In 1953, William was singled out by Senator Joseph McCarthy for having contributed $400 to the defense fund of Alger Hiss, who was being tried as a Soviet spy. William explained that a junior partner of his former law firm was David Hiss, Alger's brother, and that he wanted Alger to get a fair trial. Allen Dulles and Vice President Richard M. Nixon defended Mr. Bundy and the matter was dropped.

By then, Mr. Bundy was involved in Vietnam. He disagreed with many analysts who thought Vietnam should hold democratic elections. Documents show that he favored letting Prime Minister Ngo Dinh Diem hold on to power without elections.

In 1959, Mr. Bundy become staff director of Eisenhower's Commission on National Goals in 1960.

The privately funded group, which included educators and executives, anticipated the civil rights act, the war on poverty and the rise in women's status in the work force. The final document became something of a blueprint for Johnson's Great Society, Mr. Bird wrote.

In 1961, Bundy became deputy to Paul H. Nitze, then an assistant secretary of defense for areas where foreign and military policy are intertwined.

When Mr. Nitze became secretary of the Navy, Mr. Bundy replaced him. In February 1964, Johnson named him assistant secretary of state for the Far East.

Mr. Halberstam characterized the job as "the pivot" of the State Department's Vietnam policy. He was the one "who had contact with the secretary and under secretary, while at the same time the lower-level men, the experts, had 90 percent of their contact with him."

Mr. Bundy seemed to have tried to stem escalation of the war in the fall of 1964. In an Oct. 19 memorandum, he used a baseball adage to characterize a strategy suggestion: "Swing wildly at the first one, then bunt." The idea was to heavily bomb North Vietnam for less than a week to create an international crisis that would allow Washington to ask the United Nations to reconvene the Geneva Conference of 1954 and negotiate a settlement.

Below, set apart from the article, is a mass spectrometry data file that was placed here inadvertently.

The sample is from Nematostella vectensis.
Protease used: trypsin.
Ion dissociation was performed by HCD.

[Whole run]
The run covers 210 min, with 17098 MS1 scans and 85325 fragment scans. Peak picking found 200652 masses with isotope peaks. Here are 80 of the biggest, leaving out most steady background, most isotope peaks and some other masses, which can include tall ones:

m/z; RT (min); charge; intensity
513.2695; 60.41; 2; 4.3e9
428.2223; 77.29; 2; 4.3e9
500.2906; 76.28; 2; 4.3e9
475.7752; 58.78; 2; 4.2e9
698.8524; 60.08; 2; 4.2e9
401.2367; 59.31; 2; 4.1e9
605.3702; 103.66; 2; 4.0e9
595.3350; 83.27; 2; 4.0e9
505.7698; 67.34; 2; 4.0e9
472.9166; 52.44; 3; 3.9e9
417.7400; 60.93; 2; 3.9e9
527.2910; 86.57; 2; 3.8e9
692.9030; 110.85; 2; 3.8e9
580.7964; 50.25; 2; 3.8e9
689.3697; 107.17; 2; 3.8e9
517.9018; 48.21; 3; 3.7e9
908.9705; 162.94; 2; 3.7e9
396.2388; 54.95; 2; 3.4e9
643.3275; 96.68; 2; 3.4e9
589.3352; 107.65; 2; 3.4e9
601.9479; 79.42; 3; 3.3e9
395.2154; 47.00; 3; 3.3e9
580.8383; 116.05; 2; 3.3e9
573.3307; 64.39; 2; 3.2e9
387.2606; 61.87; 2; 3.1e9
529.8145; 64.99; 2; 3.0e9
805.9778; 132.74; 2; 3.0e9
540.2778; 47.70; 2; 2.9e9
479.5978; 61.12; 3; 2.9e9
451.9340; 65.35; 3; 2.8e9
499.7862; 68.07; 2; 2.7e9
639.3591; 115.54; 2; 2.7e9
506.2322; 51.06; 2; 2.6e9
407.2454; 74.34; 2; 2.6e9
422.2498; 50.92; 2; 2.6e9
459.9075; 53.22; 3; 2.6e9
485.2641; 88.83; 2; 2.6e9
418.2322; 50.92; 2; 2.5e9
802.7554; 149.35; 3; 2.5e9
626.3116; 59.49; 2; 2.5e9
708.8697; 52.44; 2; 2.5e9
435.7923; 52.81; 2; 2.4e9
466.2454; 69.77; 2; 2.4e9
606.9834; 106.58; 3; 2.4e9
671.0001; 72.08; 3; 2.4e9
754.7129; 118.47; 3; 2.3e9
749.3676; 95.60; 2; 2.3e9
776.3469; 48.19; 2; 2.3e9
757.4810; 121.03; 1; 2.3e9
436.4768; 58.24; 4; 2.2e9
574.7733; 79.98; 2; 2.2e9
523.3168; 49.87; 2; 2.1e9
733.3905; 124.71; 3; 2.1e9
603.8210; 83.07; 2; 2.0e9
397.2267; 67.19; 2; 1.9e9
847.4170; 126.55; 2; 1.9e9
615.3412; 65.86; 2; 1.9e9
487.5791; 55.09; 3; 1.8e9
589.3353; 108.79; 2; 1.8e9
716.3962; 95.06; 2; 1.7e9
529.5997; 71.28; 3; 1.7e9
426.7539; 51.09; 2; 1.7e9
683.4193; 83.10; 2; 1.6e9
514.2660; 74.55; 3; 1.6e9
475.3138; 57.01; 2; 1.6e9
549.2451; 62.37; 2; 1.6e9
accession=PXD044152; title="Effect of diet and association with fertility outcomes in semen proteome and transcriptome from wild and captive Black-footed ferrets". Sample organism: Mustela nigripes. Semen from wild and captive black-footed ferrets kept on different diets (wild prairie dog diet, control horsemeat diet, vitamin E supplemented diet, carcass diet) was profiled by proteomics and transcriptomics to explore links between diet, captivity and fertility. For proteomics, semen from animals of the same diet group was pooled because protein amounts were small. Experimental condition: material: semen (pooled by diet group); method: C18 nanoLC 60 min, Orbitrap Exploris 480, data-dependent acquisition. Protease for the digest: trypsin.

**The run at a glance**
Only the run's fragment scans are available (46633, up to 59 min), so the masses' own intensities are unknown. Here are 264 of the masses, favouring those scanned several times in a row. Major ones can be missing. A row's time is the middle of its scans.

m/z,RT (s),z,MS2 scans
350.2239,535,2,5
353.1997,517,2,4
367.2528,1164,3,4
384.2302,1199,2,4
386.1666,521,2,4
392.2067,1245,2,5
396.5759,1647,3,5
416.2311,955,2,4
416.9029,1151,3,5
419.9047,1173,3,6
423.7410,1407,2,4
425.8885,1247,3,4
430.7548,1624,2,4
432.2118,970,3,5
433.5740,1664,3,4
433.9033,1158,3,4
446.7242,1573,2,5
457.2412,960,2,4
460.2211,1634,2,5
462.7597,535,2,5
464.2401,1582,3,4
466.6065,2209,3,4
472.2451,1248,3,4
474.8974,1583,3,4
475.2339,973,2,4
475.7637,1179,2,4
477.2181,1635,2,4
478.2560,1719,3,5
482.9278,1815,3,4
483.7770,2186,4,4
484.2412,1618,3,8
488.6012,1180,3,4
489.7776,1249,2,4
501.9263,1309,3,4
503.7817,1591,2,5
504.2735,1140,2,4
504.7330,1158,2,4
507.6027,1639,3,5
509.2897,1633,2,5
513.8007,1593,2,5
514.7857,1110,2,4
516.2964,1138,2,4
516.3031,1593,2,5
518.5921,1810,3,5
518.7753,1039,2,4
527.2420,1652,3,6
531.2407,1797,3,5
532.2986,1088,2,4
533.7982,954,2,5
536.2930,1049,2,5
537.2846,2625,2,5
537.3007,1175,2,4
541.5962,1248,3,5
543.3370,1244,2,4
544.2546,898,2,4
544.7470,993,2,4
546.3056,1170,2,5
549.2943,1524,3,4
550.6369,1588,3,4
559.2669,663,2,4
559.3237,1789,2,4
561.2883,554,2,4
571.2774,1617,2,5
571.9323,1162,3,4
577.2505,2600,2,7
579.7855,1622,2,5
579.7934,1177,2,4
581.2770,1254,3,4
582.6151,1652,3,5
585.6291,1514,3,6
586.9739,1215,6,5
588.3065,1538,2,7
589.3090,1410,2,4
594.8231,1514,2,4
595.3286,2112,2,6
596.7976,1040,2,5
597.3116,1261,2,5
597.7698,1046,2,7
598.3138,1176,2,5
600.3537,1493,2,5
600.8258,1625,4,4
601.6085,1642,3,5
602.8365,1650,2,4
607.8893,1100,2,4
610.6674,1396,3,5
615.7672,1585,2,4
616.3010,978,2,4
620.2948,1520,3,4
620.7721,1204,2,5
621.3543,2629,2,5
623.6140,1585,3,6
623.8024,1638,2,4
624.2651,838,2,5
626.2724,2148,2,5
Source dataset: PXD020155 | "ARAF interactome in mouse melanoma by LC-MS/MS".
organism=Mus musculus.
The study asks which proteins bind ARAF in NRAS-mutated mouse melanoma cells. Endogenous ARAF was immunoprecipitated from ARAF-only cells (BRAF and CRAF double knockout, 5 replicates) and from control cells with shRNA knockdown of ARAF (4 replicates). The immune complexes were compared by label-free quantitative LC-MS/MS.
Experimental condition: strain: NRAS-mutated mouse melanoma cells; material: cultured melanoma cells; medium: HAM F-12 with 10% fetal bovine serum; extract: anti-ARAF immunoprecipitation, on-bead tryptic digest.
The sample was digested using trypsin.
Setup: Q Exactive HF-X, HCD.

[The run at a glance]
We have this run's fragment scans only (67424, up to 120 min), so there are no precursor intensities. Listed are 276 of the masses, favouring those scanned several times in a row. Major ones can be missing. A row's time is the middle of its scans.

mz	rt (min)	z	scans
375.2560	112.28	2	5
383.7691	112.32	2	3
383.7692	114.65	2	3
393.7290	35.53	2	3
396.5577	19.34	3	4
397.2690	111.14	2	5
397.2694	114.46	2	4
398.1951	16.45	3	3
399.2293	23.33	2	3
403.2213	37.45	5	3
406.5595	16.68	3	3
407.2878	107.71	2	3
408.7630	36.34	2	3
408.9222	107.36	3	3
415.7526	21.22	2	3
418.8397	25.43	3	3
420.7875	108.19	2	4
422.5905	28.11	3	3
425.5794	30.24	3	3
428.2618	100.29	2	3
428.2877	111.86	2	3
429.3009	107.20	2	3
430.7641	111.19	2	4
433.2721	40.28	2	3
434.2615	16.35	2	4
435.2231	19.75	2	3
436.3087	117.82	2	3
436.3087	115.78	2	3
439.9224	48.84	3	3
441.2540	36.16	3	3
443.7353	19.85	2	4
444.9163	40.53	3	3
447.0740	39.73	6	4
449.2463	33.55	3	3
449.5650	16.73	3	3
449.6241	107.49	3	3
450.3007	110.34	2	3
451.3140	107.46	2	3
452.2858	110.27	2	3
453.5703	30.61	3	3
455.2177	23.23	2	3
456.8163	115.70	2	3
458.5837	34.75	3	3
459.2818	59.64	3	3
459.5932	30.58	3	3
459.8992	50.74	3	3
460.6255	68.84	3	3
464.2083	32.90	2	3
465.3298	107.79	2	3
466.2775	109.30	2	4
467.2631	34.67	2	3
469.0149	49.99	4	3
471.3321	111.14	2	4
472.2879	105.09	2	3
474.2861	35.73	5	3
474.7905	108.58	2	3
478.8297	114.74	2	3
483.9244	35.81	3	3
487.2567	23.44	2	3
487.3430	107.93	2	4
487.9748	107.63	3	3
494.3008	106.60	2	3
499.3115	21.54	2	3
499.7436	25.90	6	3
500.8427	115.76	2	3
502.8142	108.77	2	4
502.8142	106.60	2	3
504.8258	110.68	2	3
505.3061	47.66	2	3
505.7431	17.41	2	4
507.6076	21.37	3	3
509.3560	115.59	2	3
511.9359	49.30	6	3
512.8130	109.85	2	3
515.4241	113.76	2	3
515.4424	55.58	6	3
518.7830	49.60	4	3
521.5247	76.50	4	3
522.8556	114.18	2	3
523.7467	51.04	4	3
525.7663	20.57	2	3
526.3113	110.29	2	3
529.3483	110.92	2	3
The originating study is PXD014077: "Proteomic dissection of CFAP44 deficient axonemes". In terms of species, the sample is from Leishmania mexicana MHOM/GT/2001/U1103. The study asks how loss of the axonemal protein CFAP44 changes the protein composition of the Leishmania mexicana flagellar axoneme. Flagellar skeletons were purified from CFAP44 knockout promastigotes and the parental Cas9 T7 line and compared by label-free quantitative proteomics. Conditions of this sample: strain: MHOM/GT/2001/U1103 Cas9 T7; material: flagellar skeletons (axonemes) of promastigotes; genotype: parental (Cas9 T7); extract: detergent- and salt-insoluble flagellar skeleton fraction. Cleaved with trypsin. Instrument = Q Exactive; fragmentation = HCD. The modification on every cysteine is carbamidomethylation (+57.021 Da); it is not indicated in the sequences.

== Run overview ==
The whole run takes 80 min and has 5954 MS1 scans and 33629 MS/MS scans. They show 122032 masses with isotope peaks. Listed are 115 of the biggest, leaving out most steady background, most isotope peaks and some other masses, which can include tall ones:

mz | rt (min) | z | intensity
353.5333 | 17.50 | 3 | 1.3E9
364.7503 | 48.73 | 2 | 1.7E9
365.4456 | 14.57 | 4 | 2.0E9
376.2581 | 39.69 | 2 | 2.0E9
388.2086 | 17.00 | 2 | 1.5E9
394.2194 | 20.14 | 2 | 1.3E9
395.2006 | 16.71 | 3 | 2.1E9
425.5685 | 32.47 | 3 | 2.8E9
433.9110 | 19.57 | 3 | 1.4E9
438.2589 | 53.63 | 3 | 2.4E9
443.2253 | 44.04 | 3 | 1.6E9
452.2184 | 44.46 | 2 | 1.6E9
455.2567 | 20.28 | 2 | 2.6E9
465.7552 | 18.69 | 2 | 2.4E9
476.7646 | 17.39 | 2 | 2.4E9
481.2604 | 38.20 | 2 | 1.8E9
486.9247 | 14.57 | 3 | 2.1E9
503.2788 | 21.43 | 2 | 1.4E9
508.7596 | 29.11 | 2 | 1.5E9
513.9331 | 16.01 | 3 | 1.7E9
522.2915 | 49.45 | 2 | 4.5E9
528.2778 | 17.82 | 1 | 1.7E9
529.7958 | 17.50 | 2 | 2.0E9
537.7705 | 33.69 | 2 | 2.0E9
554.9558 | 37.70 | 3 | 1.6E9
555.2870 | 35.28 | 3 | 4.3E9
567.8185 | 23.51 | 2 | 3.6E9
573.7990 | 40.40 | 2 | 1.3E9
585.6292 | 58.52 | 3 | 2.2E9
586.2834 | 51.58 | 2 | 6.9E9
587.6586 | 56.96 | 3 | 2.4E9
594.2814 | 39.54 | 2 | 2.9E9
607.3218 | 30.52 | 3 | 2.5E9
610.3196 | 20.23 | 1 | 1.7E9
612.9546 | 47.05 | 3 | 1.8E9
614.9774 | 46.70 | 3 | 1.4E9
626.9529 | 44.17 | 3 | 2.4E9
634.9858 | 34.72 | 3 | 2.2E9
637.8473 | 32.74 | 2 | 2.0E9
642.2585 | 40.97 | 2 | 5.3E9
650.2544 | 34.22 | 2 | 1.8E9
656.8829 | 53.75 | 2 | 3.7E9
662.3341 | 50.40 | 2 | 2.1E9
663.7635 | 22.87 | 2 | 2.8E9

The probable result, he said, would be a coalition government that would likely later become communist. This memorandum, according to the Bird book and Daniel Ellsberg, a Pentagon analyst at the time, received no reply.

In a late November memorandum, Mr. Bundy again advocated essentially the same strategy. But, in the final version of the memorandum, he made his proposal even more dovish, suggesting that Washington simply negotiate a clean-cut withdrawal.

Mr. Bundy later wrote that Mr. McNamara and Secretary of State Dean Rusk answered personally, telling him, "It won't wash."

In the summer of 1965, before the decision was made to send in American troops in large numbers, there was another opportunity to suggest a less aggressive course. George W. Ball, an under secretary of state, was making a stand for a milder course, and tried to enlist Mr. Bundy. Mr. Bundy declined.

Thomas L. Hughes, a top state department official at the time, said in an interview with Mr. Bird in 1993 that it would "have made all the difference" if Mr. Bundy had then opposed the war.

Mr. McNamara said he remembered no time when William had been markedly more dovish than other decision makers, even Mr. Ball, who Mr. McNamara said never renounced the idea that a victory by the North Vietnamese would lead to Communist victories elsewhere.

Mr. Bundy left government in May 1969 to teach at the Center for International Studies at the Massachusetts Institute of Technology.

He was called a "murderer" and "liar" by antiwar protesters, and a bomb exploded in a bathroom adjacent to his office.

His next role, as editor of Foreign Affairs, began in October 1972.

Mr. Bundy opened the pages of Foreign Affairs to war critics, including Richard Barnett who had accused the war managers of "bureaucratic homicide."

During his later years, Mr. Bundy researched and taught part-time at Princeton University. He had lived in Princeton since 1972.

In 1998, he published "A Tangled Web: The Making of Foreign Policy in the Nixon Presidency."

Mr. Bundy is survived by his wife Mary, and two sons, Michael of Waltham, Mass., and Christopher of New York City; a daughter, Carol Bundy of Cambridge, Mass.; two sisters, Harriet B. Belin of Cambridge, Mass., and Katherine L. Auchincloss of Westwood, Mass.; and three grandchildren.

A lifelong Democrat, Mr. Bundy's interest in public affairs never waned. In January 1999, he wrote a letter attacking President Clinton's critics, calling their pursuit "murky, unprecedented and partisan."


 

OCTOBER 10 2000

William Bundy

Presidential adviser who supported America's intervention in Vietnam